Thursday 17 September 2020

Almost 5 million acres destroyed 34 deaths, many more missing and thousands of homes burnt to the ground as the scale of the west coast fires become apparent: Mobile morgue set up in Oregon: A thick, blanket of smoke trapped by mountain ranges on either side in Washington State.

San Francisco’s Transamerica Pyramid and Salesforce Tower are seen amid daytime smoke from wildfires on Wednesday. Photograph: Eric Risberg/AP

Weeks of dry, hot weather have fueled historic wildfires along the West Coast that have killed more than 34 people and reduced thousands of homes to embers. Firefighters have been battling blazes in the region, which have consumed more than 4.7 million acres, as dry grass and high winds have created tinderbox conditions. But rain this week could bring much-needed relief to some parts of the Northwest, giving firefighters time to gain headway against the deadly flames. Red flag warnings are still in place from northern California into Southern Oregon, where fire danger remains high but air conditions are improving.
California wildfires kill 25 people

More than 17,000 firefighters are on the front lines in California battling more than two dozen large fires. At least 25 people have died and 3.3 million acres have burned since the beginning of the year. Since August 15, when the state's fire activity elevated, there have been 25 fatalities and over 4,200 structures destroyed. Gov. Gavin Newsom told reporters Wednesday that since 1980 the state's average temperature between June and September has increased from roughly 71 degrees to 74 degrees. "While that may not seem significant - three degrees - it is profoundly impactful," he said. "Average temperatures in the state of California during these summer months increasing over the last number of decades is a direct cause and effect to the experience we're currently having,"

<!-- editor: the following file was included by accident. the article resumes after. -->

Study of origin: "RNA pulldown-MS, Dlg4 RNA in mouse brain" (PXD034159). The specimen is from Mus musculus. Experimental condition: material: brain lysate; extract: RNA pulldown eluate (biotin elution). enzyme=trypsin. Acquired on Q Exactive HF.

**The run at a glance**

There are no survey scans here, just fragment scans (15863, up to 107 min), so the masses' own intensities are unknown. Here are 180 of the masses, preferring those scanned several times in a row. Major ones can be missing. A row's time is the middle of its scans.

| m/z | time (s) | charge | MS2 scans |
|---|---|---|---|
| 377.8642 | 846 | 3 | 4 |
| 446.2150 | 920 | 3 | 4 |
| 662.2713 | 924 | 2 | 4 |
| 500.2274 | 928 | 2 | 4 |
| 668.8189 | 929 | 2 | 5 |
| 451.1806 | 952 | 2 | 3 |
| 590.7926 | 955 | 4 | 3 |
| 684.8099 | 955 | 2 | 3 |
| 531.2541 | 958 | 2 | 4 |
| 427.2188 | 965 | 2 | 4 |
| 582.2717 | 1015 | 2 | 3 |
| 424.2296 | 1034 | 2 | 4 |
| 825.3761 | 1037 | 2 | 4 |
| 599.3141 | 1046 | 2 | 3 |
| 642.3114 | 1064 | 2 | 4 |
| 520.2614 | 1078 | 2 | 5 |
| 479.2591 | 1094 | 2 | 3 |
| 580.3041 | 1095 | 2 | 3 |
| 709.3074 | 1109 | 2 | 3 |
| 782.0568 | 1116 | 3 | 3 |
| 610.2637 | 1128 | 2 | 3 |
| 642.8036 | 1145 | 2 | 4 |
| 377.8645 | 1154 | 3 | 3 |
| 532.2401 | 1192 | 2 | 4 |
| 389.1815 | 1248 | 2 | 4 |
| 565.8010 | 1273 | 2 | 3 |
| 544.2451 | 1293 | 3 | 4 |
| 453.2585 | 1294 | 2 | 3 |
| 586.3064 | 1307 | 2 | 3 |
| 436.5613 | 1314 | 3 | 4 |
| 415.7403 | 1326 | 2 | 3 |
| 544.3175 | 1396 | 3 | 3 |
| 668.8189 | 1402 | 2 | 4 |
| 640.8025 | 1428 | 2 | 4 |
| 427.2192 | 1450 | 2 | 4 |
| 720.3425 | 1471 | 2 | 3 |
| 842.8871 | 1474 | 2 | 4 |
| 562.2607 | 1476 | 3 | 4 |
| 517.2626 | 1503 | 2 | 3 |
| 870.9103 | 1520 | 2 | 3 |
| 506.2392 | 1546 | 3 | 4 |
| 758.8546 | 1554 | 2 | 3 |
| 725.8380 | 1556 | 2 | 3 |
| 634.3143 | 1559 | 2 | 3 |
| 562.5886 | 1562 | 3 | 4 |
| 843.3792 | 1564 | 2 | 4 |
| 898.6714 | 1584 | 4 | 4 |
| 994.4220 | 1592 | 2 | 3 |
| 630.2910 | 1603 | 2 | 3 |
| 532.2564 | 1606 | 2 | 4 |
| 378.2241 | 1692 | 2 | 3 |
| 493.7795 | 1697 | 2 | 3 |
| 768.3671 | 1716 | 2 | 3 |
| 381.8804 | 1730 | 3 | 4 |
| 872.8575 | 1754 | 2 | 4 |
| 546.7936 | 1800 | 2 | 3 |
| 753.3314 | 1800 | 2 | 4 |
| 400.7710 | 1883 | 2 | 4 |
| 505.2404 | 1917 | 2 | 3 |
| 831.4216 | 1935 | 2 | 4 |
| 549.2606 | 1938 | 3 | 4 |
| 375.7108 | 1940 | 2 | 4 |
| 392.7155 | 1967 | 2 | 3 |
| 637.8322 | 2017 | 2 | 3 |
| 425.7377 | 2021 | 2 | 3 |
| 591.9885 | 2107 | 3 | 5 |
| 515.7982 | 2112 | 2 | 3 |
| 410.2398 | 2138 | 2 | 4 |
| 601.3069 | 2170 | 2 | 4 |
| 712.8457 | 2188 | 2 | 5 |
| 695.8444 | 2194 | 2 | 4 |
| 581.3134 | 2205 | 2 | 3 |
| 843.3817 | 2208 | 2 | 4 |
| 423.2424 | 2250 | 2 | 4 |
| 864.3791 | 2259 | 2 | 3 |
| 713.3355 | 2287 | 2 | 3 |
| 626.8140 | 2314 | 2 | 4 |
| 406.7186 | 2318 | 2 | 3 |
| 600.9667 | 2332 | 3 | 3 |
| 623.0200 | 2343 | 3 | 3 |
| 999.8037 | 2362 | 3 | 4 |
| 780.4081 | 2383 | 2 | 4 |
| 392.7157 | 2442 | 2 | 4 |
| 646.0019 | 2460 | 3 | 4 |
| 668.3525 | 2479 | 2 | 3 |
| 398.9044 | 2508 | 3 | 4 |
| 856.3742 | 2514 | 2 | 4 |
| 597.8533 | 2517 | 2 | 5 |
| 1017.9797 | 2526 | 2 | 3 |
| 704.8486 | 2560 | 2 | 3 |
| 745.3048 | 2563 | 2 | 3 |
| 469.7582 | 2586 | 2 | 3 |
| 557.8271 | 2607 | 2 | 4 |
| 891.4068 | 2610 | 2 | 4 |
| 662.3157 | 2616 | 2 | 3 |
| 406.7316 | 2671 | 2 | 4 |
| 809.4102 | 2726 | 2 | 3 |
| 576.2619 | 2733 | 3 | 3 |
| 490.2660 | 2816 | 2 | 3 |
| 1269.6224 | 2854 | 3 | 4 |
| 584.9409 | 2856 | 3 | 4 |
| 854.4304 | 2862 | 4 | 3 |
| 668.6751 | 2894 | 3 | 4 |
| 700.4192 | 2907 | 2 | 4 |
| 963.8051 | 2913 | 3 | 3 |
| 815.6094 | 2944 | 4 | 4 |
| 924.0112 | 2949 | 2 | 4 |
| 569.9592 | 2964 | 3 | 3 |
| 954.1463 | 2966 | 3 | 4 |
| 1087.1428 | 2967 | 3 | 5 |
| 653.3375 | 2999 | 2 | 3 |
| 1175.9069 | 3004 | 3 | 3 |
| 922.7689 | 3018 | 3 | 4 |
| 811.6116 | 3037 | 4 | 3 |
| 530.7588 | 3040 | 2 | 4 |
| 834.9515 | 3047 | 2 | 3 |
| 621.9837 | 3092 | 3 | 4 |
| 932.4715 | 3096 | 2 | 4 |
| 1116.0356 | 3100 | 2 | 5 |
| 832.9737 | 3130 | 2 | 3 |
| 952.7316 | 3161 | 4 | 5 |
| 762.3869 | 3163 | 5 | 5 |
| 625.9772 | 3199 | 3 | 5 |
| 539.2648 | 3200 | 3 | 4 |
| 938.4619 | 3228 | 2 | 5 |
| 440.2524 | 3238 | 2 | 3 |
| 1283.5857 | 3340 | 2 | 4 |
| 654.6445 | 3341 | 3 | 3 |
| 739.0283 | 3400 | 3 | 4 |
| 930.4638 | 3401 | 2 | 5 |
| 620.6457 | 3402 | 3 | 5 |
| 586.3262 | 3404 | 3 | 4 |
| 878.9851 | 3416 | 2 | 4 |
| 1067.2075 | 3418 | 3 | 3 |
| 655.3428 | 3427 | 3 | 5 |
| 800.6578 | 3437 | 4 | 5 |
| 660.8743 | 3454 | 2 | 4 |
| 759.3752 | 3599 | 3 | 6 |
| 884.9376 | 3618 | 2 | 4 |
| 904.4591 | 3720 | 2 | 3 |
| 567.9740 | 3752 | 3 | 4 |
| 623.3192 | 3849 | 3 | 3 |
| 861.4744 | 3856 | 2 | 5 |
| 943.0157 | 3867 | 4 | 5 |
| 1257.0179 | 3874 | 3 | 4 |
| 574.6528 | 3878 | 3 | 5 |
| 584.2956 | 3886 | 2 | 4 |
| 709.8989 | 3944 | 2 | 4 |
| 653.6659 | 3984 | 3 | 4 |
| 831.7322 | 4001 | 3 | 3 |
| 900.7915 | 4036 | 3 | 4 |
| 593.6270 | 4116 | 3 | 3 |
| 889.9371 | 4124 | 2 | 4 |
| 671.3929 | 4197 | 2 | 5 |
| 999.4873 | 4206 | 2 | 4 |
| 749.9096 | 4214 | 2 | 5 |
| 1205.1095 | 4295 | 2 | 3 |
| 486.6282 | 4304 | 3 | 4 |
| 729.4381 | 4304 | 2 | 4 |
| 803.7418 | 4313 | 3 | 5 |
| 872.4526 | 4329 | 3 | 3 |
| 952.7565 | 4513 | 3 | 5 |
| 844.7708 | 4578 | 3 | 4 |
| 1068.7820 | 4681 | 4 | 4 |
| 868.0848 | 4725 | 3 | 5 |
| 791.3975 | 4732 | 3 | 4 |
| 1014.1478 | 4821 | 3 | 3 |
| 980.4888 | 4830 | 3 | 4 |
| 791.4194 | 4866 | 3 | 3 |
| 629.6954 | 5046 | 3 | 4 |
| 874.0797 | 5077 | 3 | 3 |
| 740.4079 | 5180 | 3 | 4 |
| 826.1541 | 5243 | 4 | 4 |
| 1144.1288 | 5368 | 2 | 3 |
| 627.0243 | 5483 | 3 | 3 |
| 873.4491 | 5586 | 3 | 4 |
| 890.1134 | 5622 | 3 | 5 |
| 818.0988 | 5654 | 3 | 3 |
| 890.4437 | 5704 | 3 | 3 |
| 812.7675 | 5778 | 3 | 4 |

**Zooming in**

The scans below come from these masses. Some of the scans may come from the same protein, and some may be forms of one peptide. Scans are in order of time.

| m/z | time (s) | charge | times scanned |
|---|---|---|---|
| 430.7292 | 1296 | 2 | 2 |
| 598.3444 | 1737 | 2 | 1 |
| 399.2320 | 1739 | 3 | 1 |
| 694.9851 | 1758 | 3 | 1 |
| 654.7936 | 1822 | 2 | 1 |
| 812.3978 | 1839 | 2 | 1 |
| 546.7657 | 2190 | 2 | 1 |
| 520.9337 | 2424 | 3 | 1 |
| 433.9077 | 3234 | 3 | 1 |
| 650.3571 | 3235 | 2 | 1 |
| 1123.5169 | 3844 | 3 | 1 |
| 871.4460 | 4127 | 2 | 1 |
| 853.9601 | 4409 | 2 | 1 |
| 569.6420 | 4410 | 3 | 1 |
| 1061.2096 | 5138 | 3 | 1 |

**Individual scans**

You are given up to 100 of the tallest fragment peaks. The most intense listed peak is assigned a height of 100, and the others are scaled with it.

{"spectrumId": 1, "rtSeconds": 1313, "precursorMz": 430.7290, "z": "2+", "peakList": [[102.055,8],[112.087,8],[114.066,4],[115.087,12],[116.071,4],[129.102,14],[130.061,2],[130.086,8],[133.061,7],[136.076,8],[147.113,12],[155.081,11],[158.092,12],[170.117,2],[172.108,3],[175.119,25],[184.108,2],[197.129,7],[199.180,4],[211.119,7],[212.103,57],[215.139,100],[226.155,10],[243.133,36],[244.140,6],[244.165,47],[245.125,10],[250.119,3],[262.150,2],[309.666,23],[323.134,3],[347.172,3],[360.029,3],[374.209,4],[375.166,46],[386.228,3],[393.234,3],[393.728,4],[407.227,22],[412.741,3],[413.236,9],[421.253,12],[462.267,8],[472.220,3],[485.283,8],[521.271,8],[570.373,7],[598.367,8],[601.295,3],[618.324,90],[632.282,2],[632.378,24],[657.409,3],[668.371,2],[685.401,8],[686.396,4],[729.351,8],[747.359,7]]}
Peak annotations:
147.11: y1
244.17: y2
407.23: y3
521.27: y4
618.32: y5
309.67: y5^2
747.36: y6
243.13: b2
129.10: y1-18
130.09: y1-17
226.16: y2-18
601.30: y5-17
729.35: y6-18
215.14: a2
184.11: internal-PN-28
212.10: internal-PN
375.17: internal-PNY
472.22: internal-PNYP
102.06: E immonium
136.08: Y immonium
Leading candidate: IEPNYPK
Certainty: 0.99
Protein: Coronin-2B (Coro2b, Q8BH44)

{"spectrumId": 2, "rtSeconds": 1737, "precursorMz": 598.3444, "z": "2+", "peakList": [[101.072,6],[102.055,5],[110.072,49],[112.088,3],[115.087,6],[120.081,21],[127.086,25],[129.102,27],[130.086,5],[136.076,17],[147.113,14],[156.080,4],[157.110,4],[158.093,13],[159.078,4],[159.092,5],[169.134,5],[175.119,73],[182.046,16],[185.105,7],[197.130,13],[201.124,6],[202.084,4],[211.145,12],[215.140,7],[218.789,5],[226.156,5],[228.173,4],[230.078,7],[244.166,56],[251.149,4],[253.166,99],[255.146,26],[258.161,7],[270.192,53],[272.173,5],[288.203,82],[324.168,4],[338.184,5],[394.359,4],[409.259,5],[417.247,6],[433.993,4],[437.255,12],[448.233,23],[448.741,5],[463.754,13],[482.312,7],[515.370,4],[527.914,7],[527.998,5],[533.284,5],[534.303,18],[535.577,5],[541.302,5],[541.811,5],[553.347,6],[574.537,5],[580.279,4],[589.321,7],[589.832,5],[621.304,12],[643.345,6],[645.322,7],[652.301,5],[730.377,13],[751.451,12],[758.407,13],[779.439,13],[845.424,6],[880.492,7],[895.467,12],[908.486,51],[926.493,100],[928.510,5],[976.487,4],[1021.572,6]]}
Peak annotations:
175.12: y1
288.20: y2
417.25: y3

Newson noted that fires seasons have become tougher over the last decade. Last year, despite several high-profile fires, saw 277,000 acres consumed by flames, compared to 3.4 million acres so far this year, he said. This year's deadliest fire has been the North Complex, with at least 15 deaths and more than 273,000 acres burned. It was 36% contained as of Wednesday. It is the fifth deadliest fire in state history.

The Butte County Sheriff's Office has identified 10 of 15 victims, who range in ages from 16 to 79. The August Complex Fire, the largest in state history, continues to burn in Northern California. It has consumed 817,952 acres and is 30% contained. "With no significant precipitation in sight, California remains dry and ripe for wildfires," said Cal Fire. A warming trend returning over the weekend will increase the fire danger. But smoke conditions and visibility are improving in northern California, according to NWS Bay Area.

Further south, air quality remains an issue with smoke advisories issued for the Bobcat and El Dorado fires. The El Dorado Fire, sparked by gender reveal gone awry, has consumed more than 18,000 acres and is 60% contained while the Bobcat Fire has consumed more than 44,000 acres and is at 3% containment. Portions of foothill cities of Arcadia and Sierra Madre are under evacuation orders.